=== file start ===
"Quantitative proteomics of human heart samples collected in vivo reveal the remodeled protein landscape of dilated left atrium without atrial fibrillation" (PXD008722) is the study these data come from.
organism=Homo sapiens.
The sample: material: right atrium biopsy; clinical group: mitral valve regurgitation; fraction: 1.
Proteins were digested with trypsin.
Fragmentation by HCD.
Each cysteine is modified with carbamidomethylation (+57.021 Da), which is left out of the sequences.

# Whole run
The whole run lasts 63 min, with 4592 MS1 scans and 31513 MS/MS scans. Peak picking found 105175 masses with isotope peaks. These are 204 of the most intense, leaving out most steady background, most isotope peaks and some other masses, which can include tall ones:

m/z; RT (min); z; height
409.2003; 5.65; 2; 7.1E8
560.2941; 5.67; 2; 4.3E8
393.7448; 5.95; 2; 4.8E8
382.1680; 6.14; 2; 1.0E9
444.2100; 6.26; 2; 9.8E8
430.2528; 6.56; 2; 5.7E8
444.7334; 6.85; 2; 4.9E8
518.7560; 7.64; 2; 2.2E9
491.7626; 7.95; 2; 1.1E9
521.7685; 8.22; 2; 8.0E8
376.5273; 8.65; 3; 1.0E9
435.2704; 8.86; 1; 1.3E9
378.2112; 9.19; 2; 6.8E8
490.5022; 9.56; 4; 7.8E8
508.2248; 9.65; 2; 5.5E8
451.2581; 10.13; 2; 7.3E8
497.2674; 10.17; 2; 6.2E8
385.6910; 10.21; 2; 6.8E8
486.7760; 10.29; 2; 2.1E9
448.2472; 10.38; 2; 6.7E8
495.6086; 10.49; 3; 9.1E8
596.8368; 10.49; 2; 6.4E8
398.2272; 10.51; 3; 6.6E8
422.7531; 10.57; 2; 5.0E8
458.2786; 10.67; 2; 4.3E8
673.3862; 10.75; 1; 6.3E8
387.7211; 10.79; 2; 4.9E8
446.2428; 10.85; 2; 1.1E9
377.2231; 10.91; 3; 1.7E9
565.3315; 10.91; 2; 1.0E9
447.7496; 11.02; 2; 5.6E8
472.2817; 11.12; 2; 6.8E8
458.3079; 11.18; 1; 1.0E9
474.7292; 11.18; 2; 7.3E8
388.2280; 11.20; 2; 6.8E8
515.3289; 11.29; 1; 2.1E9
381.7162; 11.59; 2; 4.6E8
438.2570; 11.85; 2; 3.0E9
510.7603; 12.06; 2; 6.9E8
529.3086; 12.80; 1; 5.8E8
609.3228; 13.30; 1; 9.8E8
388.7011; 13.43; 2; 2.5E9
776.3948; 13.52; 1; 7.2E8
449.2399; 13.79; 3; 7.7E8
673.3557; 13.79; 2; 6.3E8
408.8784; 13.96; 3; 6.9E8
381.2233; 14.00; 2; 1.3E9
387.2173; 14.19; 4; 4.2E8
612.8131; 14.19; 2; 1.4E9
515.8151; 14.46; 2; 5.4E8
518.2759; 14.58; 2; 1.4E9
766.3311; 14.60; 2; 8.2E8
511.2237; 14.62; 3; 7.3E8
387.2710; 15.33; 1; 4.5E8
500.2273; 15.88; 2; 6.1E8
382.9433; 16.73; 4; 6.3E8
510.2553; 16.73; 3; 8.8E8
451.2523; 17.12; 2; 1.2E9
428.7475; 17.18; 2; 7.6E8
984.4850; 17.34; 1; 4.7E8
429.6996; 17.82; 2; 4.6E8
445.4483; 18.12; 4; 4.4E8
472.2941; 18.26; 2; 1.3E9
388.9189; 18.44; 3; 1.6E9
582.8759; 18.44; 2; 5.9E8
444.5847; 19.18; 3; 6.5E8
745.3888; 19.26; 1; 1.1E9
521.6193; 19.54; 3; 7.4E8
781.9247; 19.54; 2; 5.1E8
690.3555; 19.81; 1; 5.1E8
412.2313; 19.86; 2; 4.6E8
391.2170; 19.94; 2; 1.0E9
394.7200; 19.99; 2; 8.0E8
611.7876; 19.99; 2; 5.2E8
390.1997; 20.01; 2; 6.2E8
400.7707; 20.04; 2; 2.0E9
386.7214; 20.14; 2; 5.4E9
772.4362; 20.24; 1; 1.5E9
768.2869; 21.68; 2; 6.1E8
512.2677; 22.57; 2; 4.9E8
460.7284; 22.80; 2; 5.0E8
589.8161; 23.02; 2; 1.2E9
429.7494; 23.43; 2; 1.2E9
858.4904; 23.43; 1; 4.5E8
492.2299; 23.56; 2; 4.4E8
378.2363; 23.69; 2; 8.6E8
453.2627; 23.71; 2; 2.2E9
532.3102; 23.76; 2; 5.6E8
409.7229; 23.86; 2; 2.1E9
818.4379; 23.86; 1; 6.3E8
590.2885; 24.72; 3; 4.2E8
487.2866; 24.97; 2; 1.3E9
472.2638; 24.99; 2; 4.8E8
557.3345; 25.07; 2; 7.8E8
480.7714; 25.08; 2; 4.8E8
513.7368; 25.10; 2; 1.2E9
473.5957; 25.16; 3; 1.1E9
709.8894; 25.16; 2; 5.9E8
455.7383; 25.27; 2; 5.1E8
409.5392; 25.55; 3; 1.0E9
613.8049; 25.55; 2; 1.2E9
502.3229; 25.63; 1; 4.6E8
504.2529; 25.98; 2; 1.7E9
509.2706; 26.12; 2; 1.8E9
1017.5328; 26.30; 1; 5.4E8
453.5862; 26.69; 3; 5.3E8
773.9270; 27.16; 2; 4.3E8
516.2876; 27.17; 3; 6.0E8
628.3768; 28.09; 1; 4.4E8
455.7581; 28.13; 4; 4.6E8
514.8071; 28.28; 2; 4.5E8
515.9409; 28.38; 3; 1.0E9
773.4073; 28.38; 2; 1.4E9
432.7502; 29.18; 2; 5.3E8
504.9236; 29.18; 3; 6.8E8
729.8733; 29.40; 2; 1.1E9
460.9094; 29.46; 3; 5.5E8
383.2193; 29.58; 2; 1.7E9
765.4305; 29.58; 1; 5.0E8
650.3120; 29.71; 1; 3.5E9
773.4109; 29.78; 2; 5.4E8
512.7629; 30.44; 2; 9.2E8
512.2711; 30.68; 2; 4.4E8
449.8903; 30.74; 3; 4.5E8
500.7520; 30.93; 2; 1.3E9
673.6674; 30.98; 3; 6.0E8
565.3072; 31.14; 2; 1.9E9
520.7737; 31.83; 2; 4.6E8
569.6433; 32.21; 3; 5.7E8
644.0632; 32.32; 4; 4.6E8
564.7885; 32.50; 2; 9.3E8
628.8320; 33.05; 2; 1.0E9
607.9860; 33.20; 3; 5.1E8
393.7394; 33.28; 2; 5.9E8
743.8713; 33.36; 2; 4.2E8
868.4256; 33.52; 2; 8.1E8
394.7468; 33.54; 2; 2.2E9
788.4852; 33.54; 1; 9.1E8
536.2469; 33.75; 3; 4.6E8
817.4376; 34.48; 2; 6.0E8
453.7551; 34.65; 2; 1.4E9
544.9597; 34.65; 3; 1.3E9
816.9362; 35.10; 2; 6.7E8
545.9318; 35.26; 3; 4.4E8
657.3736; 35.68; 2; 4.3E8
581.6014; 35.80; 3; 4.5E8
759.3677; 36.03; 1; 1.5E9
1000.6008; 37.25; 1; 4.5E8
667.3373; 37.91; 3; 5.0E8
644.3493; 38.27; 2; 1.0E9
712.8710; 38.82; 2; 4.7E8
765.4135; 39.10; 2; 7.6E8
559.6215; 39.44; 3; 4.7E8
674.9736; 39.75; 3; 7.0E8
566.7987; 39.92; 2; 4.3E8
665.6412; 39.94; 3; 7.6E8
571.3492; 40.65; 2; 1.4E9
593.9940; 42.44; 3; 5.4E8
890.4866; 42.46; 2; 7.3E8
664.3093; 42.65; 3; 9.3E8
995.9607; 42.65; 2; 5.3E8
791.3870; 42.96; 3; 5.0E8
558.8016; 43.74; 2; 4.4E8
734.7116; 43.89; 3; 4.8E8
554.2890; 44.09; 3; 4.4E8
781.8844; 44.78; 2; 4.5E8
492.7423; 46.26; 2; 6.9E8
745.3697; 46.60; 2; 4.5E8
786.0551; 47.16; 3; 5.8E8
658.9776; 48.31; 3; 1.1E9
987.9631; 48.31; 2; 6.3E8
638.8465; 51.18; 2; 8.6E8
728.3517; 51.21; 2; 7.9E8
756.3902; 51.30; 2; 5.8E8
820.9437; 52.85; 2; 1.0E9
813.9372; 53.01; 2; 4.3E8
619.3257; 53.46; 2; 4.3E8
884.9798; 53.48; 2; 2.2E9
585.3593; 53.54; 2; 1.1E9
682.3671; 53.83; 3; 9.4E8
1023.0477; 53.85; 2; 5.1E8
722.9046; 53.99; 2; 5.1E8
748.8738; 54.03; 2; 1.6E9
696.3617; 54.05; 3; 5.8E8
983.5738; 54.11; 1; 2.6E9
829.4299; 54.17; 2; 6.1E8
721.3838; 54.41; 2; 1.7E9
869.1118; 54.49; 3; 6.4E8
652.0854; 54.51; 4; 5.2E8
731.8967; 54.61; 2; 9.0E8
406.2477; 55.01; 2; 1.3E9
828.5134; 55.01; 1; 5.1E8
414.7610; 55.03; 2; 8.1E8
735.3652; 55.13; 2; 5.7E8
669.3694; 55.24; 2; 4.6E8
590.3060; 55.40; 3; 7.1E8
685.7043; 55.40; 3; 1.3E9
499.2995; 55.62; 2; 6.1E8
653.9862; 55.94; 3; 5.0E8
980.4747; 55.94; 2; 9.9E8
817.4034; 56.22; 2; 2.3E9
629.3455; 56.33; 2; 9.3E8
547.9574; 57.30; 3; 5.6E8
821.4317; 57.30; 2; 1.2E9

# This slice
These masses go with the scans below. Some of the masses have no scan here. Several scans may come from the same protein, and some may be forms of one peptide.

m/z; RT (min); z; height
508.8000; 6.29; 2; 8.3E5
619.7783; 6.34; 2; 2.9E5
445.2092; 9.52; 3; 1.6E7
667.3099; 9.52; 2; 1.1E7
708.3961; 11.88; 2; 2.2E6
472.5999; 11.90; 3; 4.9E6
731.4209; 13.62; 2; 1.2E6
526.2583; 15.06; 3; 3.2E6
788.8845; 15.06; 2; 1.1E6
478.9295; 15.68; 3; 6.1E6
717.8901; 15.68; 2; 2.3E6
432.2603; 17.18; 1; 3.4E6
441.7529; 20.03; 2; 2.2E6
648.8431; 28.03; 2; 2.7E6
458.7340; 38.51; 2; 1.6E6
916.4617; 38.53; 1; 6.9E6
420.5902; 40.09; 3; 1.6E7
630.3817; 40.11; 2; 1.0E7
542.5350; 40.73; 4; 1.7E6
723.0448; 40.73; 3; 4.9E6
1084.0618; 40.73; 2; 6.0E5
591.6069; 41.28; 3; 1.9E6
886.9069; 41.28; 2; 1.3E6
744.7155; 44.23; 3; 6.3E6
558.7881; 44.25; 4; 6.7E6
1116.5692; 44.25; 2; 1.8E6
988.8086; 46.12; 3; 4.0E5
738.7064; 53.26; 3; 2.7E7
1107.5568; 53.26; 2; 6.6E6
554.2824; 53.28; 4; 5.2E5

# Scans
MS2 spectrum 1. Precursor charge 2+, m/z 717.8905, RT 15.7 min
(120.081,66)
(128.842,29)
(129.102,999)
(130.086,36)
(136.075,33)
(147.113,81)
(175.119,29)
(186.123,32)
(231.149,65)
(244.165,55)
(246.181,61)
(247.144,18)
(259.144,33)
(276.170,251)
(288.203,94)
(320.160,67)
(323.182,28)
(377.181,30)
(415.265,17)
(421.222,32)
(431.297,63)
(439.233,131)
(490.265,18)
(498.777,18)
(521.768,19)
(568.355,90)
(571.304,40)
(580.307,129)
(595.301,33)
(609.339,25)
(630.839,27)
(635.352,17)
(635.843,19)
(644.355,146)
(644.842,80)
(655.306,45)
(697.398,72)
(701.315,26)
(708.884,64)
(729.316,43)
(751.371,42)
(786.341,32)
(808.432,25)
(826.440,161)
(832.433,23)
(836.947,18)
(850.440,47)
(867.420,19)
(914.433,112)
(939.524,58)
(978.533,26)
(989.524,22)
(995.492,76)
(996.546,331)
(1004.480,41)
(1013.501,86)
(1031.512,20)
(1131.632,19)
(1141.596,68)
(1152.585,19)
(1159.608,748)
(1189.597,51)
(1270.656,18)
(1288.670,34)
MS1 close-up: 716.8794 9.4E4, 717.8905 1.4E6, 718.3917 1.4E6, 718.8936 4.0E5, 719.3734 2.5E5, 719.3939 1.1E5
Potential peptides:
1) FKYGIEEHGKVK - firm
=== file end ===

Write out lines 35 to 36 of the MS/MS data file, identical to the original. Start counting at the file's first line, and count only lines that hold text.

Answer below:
673.3862; 10.75; 1; 6.3E8
387.7211; 10.79; 2; 4.9E8